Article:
Ocular physiology_2014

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Ocular physiology_2014

  1. 1. Subrata Roy Product Executive, PMD +88-01713-374737 1
  2. 2. EYE • Eye is the sensory organ which helps us to vision. • Eye ball is nearly spherical structure with a diameter of approximately 22 to 27 mm. 2
  3. 3. Orbit The orbit is the bony hollow region of skull that contains the eyeball. 3
  4. 4. Contents of Eyeball 4
  5. 5. Eye Lashes & Eyebrows 5
  6. 6. Eyeli d The eye lids are two movable folds situated above and below the front of the eye . Composition (Eyelids): • Skin-The thinnest part of human body • Muscle-Open & close the eyelid • Connective tissue-Give rigidity & support • Conjunctiva-the mucous membrane acting as a lubricating film between the eyelid & sclera 6
  7. 7. Blinking The Blinking of the eyelids helps to spread the tears evenly over the eye and by renewing the tear film as it evaporates, prevents the eye drying out.  Normal blinking occurs about 12 times per minute.  During each blink, Our eyes are shut for around 0.3 seconds  7
  8. 8. EYE MUSCLE 8
  9. 9. The eye is spherical hollow, the periphery of which composed of the three major layer or coats 1. 2. 3. Outer Fibrous Layer (Cornea-Sclera) Middle Vascularized Layer (Uvea: Choroid-iris-ciliary body) Inner Neural layer(Retina) 9
  10. 10. Middle Vascular Middle Vascular Layer Layer Outer Fibrous layer Outer Fibrous layer Inner Neural Layer Inner Neural Layer 10
  11. 11. CONJUNCTIVA Thin, transparent mucous membrane lining posterior surfaces of eyelids and covering anterior surface of the eyeball, excluding cornea 11
  12. 12. What are the parts of the conjunctiva? Clinically, the conjunctiva divided into three parts: •The Palpebral (Latin word “palpebrae” means “an eyelid) -- which lines the under-surface of the eyelids, •The Bulbar -- which coats the anterior portion of the sclera except cornea. •The Fornix – Conjunctival junction between the The Palpebral and The Bulbar conjuntiva 12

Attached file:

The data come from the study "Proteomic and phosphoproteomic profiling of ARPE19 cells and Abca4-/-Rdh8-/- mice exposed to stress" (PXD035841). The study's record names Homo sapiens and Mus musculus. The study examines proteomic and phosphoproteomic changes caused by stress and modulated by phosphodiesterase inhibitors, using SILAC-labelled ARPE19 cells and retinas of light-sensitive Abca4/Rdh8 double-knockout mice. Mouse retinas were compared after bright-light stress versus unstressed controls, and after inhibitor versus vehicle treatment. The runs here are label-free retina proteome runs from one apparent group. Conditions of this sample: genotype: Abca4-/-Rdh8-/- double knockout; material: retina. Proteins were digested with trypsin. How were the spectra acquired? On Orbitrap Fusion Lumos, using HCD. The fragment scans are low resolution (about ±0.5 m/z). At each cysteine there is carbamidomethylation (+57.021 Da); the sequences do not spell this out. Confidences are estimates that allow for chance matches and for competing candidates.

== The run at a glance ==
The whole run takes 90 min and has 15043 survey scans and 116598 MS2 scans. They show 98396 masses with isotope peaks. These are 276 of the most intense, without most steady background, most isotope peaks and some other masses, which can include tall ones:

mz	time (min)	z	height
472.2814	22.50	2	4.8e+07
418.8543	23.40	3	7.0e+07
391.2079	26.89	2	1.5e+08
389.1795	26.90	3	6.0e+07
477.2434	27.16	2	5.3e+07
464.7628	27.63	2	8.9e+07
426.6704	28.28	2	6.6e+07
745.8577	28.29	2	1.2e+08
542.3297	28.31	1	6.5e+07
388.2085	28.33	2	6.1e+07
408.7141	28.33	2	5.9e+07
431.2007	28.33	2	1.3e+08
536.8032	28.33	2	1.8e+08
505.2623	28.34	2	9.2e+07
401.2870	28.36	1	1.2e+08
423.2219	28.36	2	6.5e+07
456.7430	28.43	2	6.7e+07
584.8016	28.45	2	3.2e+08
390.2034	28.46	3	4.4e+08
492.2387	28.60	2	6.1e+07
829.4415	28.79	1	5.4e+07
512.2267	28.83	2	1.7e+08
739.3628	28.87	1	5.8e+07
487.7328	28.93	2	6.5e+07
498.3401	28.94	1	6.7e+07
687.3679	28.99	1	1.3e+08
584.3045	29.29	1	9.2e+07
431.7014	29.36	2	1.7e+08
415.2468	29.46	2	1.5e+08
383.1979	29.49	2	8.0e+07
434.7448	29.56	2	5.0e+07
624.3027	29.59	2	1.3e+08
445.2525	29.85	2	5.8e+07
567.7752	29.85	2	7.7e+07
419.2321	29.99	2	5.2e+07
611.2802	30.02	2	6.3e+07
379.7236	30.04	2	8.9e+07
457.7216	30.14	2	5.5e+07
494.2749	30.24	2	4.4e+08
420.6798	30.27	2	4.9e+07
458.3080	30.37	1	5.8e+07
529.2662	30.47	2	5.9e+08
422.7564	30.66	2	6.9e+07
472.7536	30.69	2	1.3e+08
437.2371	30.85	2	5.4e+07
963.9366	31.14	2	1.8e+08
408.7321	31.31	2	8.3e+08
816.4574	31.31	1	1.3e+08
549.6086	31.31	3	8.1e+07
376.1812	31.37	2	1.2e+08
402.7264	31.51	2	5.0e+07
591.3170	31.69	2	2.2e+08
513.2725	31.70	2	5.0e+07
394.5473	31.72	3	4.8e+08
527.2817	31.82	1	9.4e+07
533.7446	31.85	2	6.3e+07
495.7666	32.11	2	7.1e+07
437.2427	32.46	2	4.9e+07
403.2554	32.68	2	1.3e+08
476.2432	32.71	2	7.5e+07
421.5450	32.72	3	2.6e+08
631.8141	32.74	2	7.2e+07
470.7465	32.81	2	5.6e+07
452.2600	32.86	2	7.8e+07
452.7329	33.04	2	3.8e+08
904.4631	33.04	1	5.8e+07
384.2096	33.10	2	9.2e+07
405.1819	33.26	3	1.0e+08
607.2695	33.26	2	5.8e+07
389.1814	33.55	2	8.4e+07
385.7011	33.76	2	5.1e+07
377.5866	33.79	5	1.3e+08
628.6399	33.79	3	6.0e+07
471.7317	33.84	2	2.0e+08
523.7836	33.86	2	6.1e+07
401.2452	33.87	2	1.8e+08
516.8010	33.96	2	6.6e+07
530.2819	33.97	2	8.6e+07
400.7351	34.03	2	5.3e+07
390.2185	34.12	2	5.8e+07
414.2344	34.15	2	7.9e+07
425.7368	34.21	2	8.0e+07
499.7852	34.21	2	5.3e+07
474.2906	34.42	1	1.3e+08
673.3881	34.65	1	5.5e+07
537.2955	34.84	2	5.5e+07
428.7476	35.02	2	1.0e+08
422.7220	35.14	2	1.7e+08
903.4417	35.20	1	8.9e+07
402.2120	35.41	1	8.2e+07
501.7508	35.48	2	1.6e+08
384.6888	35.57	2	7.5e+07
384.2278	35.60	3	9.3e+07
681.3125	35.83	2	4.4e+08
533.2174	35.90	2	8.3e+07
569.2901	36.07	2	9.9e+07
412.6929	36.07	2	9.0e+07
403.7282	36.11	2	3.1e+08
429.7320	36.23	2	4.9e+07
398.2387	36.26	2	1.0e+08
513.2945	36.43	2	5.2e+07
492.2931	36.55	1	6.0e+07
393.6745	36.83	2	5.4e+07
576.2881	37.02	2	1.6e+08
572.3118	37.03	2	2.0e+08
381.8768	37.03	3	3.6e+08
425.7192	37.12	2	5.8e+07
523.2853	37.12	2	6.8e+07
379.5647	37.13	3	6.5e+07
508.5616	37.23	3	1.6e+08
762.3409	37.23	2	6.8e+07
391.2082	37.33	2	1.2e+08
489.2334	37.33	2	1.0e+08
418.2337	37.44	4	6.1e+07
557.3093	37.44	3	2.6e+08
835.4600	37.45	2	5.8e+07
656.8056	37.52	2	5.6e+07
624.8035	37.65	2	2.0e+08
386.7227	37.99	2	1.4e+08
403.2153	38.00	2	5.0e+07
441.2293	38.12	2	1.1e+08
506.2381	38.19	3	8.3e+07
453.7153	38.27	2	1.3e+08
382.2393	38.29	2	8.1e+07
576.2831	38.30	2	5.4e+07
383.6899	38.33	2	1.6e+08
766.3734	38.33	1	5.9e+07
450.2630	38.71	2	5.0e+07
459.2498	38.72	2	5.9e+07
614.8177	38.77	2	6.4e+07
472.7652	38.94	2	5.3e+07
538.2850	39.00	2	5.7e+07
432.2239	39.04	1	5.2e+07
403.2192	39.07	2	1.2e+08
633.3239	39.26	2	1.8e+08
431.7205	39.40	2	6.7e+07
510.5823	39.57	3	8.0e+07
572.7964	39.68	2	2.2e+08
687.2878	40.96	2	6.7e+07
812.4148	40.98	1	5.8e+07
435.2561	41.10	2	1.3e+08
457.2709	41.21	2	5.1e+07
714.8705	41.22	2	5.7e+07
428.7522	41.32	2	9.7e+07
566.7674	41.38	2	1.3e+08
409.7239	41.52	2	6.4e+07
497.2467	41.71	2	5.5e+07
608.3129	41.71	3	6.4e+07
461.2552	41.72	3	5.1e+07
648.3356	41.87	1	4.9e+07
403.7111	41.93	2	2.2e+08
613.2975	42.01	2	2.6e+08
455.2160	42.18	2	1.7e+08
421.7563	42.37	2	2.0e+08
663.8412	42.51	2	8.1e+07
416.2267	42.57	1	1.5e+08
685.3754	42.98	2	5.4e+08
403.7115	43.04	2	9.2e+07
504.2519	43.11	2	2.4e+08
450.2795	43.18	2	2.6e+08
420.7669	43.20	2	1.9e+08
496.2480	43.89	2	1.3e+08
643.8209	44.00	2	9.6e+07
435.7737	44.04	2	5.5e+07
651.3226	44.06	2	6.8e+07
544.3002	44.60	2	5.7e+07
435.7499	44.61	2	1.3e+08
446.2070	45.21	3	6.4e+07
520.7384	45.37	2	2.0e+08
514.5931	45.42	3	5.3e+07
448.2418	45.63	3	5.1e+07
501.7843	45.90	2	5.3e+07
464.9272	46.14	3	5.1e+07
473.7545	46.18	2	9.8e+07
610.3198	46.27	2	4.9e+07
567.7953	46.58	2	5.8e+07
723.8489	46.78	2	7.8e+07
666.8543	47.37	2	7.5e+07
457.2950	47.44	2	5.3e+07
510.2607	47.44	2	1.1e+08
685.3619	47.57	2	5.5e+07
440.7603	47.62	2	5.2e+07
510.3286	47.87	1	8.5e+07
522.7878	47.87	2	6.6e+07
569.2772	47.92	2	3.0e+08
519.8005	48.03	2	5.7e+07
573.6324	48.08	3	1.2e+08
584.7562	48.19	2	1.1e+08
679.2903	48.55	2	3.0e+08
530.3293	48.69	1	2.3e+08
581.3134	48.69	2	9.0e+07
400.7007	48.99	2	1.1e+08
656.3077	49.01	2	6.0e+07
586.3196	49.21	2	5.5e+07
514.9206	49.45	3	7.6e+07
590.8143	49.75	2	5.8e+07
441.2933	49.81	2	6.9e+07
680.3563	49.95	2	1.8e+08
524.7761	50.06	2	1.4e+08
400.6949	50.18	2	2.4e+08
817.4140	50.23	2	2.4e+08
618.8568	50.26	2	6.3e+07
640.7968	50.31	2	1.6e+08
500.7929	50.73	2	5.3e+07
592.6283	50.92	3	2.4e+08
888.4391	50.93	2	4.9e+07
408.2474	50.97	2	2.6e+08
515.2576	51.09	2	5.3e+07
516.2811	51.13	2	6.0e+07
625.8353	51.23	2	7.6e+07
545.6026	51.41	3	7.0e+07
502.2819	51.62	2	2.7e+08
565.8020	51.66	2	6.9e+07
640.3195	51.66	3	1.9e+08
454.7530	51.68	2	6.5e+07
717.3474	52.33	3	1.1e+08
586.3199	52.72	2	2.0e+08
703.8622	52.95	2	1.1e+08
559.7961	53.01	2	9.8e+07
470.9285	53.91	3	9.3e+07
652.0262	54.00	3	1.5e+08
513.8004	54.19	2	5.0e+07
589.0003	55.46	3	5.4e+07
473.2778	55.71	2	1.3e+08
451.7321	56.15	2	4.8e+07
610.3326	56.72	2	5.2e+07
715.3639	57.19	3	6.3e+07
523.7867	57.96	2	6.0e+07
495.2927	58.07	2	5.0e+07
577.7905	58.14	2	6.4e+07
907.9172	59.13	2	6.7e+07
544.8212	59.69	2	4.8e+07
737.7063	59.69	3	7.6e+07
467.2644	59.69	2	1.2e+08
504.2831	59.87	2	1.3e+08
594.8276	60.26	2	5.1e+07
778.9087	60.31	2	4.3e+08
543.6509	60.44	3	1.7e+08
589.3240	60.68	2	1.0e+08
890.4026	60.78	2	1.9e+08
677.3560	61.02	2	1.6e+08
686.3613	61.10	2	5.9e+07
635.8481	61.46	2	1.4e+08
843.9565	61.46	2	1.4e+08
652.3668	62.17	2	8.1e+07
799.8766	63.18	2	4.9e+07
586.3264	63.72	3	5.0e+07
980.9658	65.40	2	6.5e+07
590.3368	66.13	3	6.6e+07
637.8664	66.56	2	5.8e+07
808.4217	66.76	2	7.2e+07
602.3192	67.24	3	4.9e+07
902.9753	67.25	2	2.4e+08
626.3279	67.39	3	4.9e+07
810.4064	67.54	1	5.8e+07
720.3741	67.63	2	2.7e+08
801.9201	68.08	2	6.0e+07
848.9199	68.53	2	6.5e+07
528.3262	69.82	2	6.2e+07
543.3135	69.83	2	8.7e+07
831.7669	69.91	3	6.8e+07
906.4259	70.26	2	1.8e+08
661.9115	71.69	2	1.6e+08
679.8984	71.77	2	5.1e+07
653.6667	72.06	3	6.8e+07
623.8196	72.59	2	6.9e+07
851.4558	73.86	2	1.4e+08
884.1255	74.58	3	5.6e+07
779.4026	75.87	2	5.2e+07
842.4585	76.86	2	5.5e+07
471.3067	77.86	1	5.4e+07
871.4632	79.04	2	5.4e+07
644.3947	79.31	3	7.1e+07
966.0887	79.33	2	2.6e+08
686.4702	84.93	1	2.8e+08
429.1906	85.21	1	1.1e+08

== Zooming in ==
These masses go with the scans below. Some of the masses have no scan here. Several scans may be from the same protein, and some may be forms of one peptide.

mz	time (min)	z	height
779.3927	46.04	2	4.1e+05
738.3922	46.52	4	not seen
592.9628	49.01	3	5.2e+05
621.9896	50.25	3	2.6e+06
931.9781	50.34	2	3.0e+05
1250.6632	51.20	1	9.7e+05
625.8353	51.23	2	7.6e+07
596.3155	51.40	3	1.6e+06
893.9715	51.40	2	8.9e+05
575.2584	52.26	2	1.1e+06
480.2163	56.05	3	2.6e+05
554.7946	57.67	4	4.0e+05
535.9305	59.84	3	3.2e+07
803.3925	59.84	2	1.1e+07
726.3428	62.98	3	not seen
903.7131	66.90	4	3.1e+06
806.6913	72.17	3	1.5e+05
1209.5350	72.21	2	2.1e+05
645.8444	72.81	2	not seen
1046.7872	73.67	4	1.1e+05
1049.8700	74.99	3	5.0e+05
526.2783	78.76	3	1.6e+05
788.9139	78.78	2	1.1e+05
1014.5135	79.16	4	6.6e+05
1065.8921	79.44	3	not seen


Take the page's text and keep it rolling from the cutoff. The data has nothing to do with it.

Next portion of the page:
13. 13. Function of Conjunctiva Contains goblet cells which secrete lubricating mucus and helps keep they eyeballs moist It also helps the sclera protect the eye. Protects the inside of eye from infection and damage from foreign bodies 13
  14. 14. Cornea – "window of the eye“ (Outer Layer) Transparent structure forming the front portion of eye. The average adult cornea is 1.0 mm thick and 11.5 mm in diameter The cornea is avascular (contains no blood vessels). Its nutritional and metabolic needs are met by: blood vessels supplying the  (the junction of the sclera and cornea) fluids that make up the precorneal tear film components of the tear film aqueous oxygen from the external environment 14
  15. 15. Layers of cornea The cornea has five main layers of cells: 1. Epithelium: The outer layer of the cells that acts as a barrier against damage and infection 2. Bowman's membrane: A thin, tough membrane 3. Stroma: Consist of collagen fibers and account for 90% of the cornea's thickness 4. Descemet's membrane: A thin membrane of collagen and elastic fiber 5. Endothelium: A layer very delicate cells that cannot regenerate and are Responsible for maintaining partial corneal dehydration and transparency Function: Provide the principal refracting medium for the eye 15